Alas lessons have been learnt and we have bade farewell to a man that led this nation for three years. A man that added immense value as an Opposition leader, unrivaled to this day.

Whichever way we look at it, the ultimate call on one’s life is made by God. He has brought the curtain down on President Sata. And we remain alive, challenged to improve where we must.

To our current, incoming and future leaders, take heed.

Go well President Michael Chilufya Sata.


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Posted by on November 11, 2014 in Opinion, Politics



Ebola: Africa’s research challenge

Ebola has been in the news and on many lips lately. Rightly so when one considers its ravaging assault in West Africa.

As at August 15, a total of 1,145 lives had been lost and approximately 2,127 cases reported according to the World Health Organisation (WHO). The prominence of the disease this time has also arisen due to the much publicized attention given to the two American citizens, Dr Kent Brantly and Nancy Writebol. The duo were infected with the virus and evacuated to the US from West Africa. Also evacuated was Spanish priest Miguel Pajares, who eventually died.

The reporting and coverage both in Africa and internationally has been intense. The impact of the disease has been immediate and cannot be ignored. But in the whole scheme of things, what does this merciless attack mean for Africa?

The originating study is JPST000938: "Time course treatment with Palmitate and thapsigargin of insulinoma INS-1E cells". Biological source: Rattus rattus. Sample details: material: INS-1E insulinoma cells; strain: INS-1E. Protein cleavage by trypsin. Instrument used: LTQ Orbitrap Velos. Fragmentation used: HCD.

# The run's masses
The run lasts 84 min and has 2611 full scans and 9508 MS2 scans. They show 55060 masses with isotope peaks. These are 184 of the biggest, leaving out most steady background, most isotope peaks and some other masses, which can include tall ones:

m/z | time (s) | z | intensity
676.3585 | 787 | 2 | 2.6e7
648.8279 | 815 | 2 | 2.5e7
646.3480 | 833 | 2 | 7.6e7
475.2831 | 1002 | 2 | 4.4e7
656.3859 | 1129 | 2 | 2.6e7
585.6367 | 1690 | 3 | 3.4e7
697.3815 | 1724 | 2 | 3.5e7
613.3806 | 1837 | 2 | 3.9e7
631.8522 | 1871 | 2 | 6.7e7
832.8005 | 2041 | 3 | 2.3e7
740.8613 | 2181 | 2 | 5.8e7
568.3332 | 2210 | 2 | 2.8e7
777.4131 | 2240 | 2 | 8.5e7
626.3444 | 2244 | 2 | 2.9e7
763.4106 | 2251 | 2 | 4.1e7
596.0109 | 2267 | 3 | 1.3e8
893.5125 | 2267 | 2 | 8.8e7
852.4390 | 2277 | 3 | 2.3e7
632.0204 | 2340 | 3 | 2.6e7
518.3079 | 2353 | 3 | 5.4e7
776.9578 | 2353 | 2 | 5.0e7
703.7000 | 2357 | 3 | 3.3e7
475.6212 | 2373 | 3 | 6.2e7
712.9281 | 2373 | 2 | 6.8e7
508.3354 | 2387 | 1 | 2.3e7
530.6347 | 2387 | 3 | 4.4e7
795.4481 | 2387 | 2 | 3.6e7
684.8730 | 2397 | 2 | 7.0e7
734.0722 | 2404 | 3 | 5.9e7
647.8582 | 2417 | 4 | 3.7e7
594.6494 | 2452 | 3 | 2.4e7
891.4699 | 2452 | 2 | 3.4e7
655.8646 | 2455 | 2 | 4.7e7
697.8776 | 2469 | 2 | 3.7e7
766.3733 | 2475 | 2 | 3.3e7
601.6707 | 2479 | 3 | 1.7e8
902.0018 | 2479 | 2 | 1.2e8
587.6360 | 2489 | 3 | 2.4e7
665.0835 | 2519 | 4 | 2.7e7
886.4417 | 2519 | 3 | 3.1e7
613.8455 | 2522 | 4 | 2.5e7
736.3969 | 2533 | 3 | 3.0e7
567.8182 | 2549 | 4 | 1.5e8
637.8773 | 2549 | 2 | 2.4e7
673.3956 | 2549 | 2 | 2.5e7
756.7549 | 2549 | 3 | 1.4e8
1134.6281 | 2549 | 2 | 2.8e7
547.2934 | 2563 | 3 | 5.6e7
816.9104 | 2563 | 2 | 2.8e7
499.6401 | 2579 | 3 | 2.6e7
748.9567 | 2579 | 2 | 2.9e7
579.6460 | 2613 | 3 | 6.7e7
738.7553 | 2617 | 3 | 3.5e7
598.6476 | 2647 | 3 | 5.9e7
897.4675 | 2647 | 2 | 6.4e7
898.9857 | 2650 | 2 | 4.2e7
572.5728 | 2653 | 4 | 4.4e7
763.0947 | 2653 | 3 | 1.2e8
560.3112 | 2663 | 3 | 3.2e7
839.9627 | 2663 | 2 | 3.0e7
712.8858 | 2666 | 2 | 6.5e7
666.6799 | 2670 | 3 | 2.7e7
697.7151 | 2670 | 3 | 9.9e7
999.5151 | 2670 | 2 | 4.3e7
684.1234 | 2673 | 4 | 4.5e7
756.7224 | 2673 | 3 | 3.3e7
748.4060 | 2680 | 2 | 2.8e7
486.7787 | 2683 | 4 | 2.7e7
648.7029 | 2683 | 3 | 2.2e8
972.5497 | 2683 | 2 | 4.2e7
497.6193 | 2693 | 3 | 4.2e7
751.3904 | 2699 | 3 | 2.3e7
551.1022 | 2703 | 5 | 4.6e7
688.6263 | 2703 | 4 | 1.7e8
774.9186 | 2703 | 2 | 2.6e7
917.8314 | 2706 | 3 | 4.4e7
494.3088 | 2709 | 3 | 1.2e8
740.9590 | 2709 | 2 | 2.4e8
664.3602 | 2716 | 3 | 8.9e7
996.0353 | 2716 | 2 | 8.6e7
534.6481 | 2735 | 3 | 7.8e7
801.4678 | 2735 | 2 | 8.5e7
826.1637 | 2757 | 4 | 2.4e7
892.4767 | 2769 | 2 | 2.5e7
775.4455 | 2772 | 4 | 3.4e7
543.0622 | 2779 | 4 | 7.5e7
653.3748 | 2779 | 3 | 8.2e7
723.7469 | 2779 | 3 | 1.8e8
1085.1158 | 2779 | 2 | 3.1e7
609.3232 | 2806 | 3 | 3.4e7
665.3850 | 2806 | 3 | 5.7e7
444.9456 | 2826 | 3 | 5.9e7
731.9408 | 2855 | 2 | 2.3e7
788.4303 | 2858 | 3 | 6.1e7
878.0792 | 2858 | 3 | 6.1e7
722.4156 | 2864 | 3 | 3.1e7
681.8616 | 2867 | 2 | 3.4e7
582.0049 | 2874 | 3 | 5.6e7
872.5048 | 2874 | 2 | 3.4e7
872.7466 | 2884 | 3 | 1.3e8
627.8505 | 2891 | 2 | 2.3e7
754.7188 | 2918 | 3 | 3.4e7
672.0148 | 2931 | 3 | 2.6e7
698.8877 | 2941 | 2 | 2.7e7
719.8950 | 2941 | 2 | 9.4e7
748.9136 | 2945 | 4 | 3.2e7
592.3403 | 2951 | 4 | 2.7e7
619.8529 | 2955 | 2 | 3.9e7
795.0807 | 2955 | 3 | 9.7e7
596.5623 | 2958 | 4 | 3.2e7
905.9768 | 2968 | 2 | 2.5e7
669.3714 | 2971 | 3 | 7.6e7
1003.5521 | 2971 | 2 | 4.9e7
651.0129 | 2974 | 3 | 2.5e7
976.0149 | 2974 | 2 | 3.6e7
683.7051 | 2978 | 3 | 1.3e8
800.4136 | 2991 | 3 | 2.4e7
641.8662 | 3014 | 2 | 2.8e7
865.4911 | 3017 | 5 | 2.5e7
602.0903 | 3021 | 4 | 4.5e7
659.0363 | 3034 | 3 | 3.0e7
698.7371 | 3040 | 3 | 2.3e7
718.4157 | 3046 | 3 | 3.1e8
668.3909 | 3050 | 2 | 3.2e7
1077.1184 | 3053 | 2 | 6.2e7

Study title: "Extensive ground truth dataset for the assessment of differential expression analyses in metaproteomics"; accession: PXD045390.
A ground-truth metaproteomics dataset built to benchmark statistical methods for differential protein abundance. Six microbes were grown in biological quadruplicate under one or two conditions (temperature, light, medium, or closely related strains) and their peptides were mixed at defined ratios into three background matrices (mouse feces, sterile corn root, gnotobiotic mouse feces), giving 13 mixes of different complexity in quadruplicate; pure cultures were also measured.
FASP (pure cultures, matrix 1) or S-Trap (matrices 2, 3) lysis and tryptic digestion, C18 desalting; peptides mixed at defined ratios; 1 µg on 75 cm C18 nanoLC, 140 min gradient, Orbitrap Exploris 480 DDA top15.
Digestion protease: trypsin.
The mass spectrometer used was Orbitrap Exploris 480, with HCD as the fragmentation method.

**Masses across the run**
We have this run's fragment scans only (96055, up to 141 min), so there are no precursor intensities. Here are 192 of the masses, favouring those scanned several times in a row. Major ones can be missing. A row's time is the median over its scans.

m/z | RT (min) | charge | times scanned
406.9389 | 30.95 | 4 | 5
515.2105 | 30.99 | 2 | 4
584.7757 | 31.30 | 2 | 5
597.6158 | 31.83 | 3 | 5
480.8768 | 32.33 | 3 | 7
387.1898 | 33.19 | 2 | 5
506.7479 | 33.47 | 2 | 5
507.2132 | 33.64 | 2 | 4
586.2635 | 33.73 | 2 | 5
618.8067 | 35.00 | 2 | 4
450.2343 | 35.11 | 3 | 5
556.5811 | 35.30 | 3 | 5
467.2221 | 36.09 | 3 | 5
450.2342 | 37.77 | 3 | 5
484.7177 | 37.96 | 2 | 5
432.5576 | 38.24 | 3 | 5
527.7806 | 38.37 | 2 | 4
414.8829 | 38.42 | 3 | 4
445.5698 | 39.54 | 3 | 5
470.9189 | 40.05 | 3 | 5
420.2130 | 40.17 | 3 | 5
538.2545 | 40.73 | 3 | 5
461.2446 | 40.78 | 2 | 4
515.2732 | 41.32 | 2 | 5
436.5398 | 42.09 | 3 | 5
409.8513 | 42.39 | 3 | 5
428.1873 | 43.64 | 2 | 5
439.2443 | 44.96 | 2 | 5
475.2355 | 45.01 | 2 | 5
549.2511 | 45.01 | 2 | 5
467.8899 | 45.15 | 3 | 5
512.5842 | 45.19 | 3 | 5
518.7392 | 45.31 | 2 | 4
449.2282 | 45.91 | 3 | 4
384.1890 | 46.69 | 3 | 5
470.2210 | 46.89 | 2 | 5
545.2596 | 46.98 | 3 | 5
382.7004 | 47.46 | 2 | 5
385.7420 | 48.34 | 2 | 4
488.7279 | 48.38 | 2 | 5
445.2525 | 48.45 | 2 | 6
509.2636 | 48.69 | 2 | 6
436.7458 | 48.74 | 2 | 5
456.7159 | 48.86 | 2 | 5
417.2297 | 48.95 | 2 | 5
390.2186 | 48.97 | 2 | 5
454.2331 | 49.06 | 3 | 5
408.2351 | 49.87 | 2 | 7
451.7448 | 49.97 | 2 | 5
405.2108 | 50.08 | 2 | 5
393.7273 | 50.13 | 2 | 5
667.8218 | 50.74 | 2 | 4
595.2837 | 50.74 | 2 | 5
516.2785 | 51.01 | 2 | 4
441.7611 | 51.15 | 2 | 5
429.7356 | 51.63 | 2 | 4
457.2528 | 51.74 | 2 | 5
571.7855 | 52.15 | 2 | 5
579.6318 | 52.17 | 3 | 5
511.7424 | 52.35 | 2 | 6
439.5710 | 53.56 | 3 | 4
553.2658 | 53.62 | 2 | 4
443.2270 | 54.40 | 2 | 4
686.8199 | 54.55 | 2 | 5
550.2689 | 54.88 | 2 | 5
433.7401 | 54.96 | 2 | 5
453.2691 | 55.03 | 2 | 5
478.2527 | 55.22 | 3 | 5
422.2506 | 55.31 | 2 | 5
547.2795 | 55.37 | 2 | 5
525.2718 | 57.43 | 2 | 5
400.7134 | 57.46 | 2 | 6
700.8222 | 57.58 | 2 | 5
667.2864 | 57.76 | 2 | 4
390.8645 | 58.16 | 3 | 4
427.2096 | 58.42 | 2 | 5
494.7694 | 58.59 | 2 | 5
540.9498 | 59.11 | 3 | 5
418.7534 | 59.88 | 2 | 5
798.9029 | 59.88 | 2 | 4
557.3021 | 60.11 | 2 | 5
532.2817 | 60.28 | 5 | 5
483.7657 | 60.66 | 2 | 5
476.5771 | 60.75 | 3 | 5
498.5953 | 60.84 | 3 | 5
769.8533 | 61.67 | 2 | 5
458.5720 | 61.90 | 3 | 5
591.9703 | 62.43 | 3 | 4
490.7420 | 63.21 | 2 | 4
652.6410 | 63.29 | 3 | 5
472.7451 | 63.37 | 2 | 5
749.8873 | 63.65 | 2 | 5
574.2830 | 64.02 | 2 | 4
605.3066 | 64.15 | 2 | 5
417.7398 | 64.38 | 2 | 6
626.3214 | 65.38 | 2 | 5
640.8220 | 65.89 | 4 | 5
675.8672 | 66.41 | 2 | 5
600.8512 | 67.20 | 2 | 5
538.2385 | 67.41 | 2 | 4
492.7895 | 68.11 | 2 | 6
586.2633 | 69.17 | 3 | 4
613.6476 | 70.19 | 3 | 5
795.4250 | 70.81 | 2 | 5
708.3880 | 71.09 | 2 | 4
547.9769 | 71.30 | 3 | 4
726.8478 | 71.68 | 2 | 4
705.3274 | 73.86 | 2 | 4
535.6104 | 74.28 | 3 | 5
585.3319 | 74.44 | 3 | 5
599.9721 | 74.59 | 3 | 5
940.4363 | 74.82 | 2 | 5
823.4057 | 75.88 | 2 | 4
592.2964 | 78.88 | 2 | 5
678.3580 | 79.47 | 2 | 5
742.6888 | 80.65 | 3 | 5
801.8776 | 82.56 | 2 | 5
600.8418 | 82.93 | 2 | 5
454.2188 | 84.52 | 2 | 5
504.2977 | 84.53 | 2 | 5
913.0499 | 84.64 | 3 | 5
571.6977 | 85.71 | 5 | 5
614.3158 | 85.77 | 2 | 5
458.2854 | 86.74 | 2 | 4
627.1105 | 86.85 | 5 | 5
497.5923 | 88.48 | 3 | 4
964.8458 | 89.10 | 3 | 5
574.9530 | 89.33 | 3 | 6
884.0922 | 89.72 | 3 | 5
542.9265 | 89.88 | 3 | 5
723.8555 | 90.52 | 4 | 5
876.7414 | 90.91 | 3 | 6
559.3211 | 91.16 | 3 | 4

The Zmapp hope

An experimental and untested drug has been administered on the three named victims so far. It has further been reported that Liberia has received some doses of the drug as efforts intensify to contain the disease.

The Zmapp drug had not yet been tested on humans before this but due to the emergency nature of this latest attack, it seemingly became impossible to maintain the status quo while the disease spread rapidly. Especially when one considers the high mortality rate in the region of about 90%.

Africa equally has pinned her hope on this drug. No vaccine or treatment is available yet to fight Ebola. The supply of Zmapp may well be a challenge as it is believed the manufacturers had run short on supply already since it was produced to support ongoing tests, not to bring a catastrophic attack under control.